Top Android Phones Set to Pack Serious AI Power in 2024

New chipset announcements from MediaTek and Qualcomm point to AI featuring heavily on next year's Android flagships.

MediaTek has unveiled its next flagship chipset, providing further proof that upcoming Android phones will feature built-in generative AI functionality for the first time. More specifically, the next-gen MediaTek Dimensity 9300 will be optimized to support Meta's new Llama 2 large language model, or LLM for short.

Llama 2 is Meta's answer to GPT-4, which is the LLM from OpenAI, who owns ChatGPT. In other words, it's the technology behind the AI chatbots everyone is talking about (and using) these days. Prior to MediaTek's announcement, Qualcomm made similar headlines with its 2024 flagship SoC (system-on-a-chip), the Snapdragon 8 Gen 3, which will also bake native Llama 2 support into its architecture.

If the AI space was already exploding, the potential implications of next year's biggest Android releases — including the Samsung Galaxy S24 and OnePlus 12 — coming with native generative AI are even bigger. Here's why.

MediaTek 9300 and Snapdragon 8 Gen Lead Mobile AI Charge

The Dimensity 9300 SoC is the new hardware in question and has just been revealed by MediaTek, ahead of deployment in many of 2024's most premium Android phones. To backtrack, SoCs are the fingernail-sized chips that act as both the brains and the brawn for modern mobile devices. Smartphones and tablets, yes, but also all the connected car and smart home tech that's now commonplace.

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Like the Snapdragon 8 Gen 3, the MediaTek Dimensity 9300 will start to feature in high-end Android flagships in late-2023 and really come into its own in 2024. Combined, these two chipsets will dominate the high-end Android market next year, though it's actually likely the Snapdragon that will feature in the best of the best and devices like the Samsung Galaxy S24 and OnePlus 12. Nevertheless, with MediaTek historically powering premium efforts from the likes of Oppo, Motorola, Vivo and Xiaomi.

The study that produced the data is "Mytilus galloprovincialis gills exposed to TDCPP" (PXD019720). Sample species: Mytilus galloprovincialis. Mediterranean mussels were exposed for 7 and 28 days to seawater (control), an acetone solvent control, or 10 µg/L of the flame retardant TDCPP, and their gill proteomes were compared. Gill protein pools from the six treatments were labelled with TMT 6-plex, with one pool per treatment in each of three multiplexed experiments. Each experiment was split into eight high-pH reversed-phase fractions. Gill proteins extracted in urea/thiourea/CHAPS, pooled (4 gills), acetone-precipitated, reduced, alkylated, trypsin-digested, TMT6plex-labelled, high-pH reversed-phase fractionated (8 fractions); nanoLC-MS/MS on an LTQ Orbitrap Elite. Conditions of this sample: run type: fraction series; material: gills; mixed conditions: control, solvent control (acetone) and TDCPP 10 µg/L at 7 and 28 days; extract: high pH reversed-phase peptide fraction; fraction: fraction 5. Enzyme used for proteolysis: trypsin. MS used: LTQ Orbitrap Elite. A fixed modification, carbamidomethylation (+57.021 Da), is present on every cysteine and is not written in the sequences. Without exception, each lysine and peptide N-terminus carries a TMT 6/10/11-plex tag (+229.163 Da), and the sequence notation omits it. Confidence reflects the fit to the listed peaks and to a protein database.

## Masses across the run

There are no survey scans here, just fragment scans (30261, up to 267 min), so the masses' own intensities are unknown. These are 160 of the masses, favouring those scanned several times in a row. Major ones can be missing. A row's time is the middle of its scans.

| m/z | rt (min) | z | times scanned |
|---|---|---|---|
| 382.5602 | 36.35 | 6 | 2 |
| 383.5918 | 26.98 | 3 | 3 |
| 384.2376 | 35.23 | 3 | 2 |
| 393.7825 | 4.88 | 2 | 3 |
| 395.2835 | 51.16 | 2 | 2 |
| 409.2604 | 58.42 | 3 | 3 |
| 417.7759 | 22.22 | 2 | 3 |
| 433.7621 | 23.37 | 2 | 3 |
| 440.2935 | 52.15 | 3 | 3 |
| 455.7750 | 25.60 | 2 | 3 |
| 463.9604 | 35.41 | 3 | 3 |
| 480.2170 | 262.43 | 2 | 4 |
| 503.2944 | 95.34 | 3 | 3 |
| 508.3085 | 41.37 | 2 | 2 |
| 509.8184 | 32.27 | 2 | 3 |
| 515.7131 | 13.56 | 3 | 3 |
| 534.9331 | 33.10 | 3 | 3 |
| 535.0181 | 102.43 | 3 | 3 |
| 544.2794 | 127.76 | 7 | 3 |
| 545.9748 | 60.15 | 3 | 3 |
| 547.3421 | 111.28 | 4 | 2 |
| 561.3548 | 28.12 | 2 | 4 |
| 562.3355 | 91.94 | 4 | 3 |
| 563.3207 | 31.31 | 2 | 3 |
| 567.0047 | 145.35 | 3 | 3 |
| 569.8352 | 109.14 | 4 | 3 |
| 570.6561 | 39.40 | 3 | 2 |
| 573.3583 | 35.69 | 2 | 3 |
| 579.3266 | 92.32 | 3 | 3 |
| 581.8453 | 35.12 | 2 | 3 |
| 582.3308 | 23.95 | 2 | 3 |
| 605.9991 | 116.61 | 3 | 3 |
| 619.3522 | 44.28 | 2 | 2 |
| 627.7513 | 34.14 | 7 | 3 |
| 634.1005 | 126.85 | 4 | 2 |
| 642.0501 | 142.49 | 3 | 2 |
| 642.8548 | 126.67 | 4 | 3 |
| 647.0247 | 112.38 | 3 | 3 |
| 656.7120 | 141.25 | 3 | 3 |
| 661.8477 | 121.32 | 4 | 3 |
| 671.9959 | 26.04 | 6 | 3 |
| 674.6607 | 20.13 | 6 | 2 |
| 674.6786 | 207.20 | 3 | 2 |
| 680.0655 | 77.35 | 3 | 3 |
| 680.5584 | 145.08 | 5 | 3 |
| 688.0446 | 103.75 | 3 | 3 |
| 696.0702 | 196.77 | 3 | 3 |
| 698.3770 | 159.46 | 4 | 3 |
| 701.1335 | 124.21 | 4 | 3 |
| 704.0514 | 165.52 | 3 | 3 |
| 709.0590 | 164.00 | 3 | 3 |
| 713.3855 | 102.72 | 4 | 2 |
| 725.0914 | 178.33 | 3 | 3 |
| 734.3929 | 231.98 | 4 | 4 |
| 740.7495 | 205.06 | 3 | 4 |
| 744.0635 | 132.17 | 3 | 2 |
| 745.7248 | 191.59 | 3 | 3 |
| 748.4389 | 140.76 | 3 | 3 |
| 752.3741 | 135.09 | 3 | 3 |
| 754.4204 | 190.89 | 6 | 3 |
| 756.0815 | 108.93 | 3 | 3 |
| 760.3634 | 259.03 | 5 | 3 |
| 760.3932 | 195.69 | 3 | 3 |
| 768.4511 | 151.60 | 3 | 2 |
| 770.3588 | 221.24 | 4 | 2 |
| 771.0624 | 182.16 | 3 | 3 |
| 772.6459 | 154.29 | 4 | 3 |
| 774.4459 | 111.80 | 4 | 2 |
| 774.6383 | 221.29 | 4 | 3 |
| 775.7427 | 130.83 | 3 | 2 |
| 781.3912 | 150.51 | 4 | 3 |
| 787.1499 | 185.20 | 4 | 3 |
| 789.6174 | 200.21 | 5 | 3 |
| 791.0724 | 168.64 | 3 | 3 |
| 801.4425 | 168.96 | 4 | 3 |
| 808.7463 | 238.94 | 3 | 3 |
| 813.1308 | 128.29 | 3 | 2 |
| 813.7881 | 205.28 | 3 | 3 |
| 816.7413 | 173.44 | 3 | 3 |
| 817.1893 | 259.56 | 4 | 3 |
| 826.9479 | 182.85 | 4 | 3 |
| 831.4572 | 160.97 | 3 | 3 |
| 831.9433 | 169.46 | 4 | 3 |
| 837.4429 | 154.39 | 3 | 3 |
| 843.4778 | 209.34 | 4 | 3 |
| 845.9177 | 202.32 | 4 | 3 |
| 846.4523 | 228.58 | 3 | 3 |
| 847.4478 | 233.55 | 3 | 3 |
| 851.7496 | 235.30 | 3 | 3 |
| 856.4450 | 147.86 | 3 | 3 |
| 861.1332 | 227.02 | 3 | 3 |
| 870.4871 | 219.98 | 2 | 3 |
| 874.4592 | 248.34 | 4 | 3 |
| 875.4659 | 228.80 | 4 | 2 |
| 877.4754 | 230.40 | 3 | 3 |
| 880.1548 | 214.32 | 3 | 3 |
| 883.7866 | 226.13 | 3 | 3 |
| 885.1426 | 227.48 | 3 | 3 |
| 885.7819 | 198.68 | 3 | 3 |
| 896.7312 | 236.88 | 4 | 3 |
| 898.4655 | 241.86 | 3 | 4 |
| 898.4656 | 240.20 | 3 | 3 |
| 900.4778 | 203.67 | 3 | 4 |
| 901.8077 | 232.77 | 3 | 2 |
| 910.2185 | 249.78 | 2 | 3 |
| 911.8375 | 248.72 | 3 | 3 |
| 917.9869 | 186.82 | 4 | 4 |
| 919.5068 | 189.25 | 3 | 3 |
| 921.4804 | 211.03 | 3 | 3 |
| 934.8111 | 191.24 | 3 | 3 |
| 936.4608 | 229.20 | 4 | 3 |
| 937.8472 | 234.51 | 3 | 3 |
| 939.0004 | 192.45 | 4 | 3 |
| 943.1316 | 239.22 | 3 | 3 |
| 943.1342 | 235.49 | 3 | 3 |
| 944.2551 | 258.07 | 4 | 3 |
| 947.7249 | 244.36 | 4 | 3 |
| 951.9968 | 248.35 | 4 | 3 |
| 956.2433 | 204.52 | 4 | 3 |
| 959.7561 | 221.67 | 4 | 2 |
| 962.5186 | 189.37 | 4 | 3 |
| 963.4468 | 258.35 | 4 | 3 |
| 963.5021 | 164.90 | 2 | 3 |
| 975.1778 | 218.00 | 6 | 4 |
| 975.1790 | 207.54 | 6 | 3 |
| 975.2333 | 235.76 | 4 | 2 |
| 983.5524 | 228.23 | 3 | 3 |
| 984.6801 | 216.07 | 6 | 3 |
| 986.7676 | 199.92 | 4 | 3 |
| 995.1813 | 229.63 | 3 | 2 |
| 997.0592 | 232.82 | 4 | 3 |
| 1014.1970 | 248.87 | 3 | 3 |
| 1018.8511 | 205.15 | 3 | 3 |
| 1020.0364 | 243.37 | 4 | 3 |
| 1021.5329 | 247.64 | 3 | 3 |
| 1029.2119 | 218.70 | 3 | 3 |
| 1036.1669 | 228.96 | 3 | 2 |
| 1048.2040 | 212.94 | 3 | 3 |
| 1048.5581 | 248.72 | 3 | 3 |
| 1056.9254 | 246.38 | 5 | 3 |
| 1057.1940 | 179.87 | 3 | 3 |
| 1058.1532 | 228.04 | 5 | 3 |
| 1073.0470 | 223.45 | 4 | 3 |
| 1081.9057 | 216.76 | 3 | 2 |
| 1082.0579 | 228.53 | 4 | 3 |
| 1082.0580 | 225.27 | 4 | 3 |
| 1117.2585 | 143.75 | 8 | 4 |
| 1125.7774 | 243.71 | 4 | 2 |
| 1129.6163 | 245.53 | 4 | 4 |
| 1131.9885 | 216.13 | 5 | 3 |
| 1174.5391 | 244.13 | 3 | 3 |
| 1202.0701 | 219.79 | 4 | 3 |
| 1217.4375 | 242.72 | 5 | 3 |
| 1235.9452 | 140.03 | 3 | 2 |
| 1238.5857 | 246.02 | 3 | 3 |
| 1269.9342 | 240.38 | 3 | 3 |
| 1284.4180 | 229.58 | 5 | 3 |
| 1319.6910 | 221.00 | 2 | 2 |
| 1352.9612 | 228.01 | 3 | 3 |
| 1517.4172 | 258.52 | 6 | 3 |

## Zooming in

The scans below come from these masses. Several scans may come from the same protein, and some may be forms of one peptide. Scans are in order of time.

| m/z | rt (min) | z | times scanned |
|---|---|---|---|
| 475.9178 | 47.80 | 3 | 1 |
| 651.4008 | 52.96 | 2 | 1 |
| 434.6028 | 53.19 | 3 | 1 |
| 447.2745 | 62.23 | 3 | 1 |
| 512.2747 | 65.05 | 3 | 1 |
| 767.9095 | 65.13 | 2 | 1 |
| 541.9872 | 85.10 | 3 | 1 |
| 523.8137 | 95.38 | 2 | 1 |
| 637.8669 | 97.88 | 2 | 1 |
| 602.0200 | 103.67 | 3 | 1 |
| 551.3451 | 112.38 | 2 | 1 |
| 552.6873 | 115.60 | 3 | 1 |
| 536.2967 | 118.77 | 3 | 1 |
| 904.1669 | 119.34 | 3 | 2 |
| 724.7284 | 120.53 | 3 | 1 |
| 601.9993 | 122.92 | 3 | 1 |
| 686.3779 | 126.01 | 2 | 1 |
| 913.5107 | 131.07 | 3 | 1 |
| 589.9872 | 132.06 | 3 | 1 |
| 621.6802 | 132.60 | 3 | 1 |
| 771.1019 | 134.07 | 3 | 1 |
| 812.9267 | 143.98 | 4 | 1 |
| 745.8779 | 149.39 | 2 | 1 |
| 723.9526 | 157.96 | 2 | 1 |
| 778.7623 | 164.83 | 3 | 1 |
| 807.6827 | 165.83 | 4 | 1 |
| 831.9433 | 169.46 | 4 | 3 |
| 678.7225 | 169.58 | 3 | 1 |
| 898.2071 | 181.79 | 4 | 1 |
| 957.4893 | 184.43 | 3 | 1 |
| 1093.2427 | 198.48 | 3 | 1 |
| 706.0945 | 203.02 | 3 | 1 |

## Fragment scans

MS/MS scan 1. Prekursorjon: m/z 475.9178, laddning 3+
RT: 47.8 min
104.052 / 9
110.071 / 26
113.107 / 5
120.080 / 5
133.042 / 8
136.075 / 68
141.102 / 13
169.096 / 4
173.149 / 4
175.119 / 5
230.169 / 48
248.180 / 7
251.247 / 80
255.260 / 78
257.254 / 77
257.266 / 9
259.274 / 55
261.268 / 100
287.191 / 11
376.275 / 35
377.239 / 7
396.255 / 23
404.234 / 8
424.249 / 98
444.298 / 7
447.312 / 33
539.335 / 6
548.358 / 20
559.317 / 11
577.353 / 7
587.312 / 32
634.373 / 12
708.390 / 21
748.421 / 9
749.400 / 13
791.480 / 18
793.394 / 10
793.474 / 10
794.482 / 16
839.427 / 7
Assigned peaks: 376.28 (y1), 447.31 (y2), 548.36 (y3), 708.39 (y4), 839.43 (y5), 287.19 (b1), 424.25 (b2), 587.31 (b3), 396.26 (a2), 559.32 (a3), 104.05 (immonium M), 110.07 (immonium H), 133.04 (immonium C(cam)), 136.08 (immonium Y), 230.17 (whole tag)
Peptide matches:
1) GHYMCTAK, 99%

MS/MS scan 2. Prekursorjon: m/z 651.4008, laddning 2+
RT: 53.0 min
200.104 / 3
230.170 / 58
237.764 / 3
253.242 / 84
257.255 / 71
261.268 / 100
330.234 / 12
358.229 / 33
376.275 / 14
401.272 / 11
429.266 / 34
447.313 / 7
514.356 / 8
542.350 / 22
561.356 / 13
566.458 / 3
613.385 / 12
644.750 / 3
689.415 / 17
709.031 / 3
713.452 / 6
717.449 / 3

Now, why is this such a big deal? Well, in short it's because SoC-level support for models such as Llama 2 will allow smartphones to more effectively perform AI powered tasks, such as execute ChatGPT prompts. This in turn opens up a whole new world of possibilities for AI, especially for businesses, which we'll now take a closer look at.

What AI Coming to Android Phones Actually Means

At present, if you use your phone to access ChatGPT or one of the many ChatGPT alternatives out there, the computing is handled exclusively by cloud data centers. This means everyone is relying on the same shared infrastructure for all their AI needs and is one reason why ChatGPT is down due to capacity limitations sometimes.

With an AI-ready chip, much of the compute load for such tasks will be able to be performed locally on your handset. This means you'll essentially have exclusive use of the available power of your device and everything AI should run a lot faster and smooth, as well as the obvious privacy benefits of not sending your AI requests via the cloud.

This in turn opens up a world of new possibilities for AI on your phone. In terms of everyday use, this could mean the direct integration of AI powers into smart assistants and the development of native AI apps for handsets and other mobile devices. For businesses specifically, it should mean that any AI tools they use should be able to be relied upon, even on-the-go.

Why AI Android Phones Matter to Businesses

Think of how quickly AI has appeared in popular business products and you start to get the idea. For example, nearly all of the best sales CRMs and best project management software solutions have started introducing new AI features, but businesses can't truly embrace such functionality unless they know it's going to be reliable in all environments.

The latest developments in the mobile market, in which chipmakers are signaling their intent to offer support for AI at a native level, offer the clearest sign yet that this will soon be the case.

Moreover, Android is the world's most popular mobile operating system, with a market share of over 70% according to most statistics. Such dominance just can't be ignored in a business context, especially when provisioning devices at a corporate level. Of course, Android security remains its Achilles heel in the eyes of business decision makers. If nothing else, the platform's rapid-fire adoption of cutting-edge AI chips (and the features that will follow) will have rival Apple working overtime to get its rumored AppleGPT chatbot ready for future iPhones.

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Written by:

James Laird is a technology journalist with 10+ years experience working on some of the world's biggest websites. These include TechRadar, Trusted Reviews, Lifehacker, Gizmodo and The Sun, as well as industry-specific titles such as ITProPortal. His particular areas of interest and expertise are cyber security, VPNs and general hardware.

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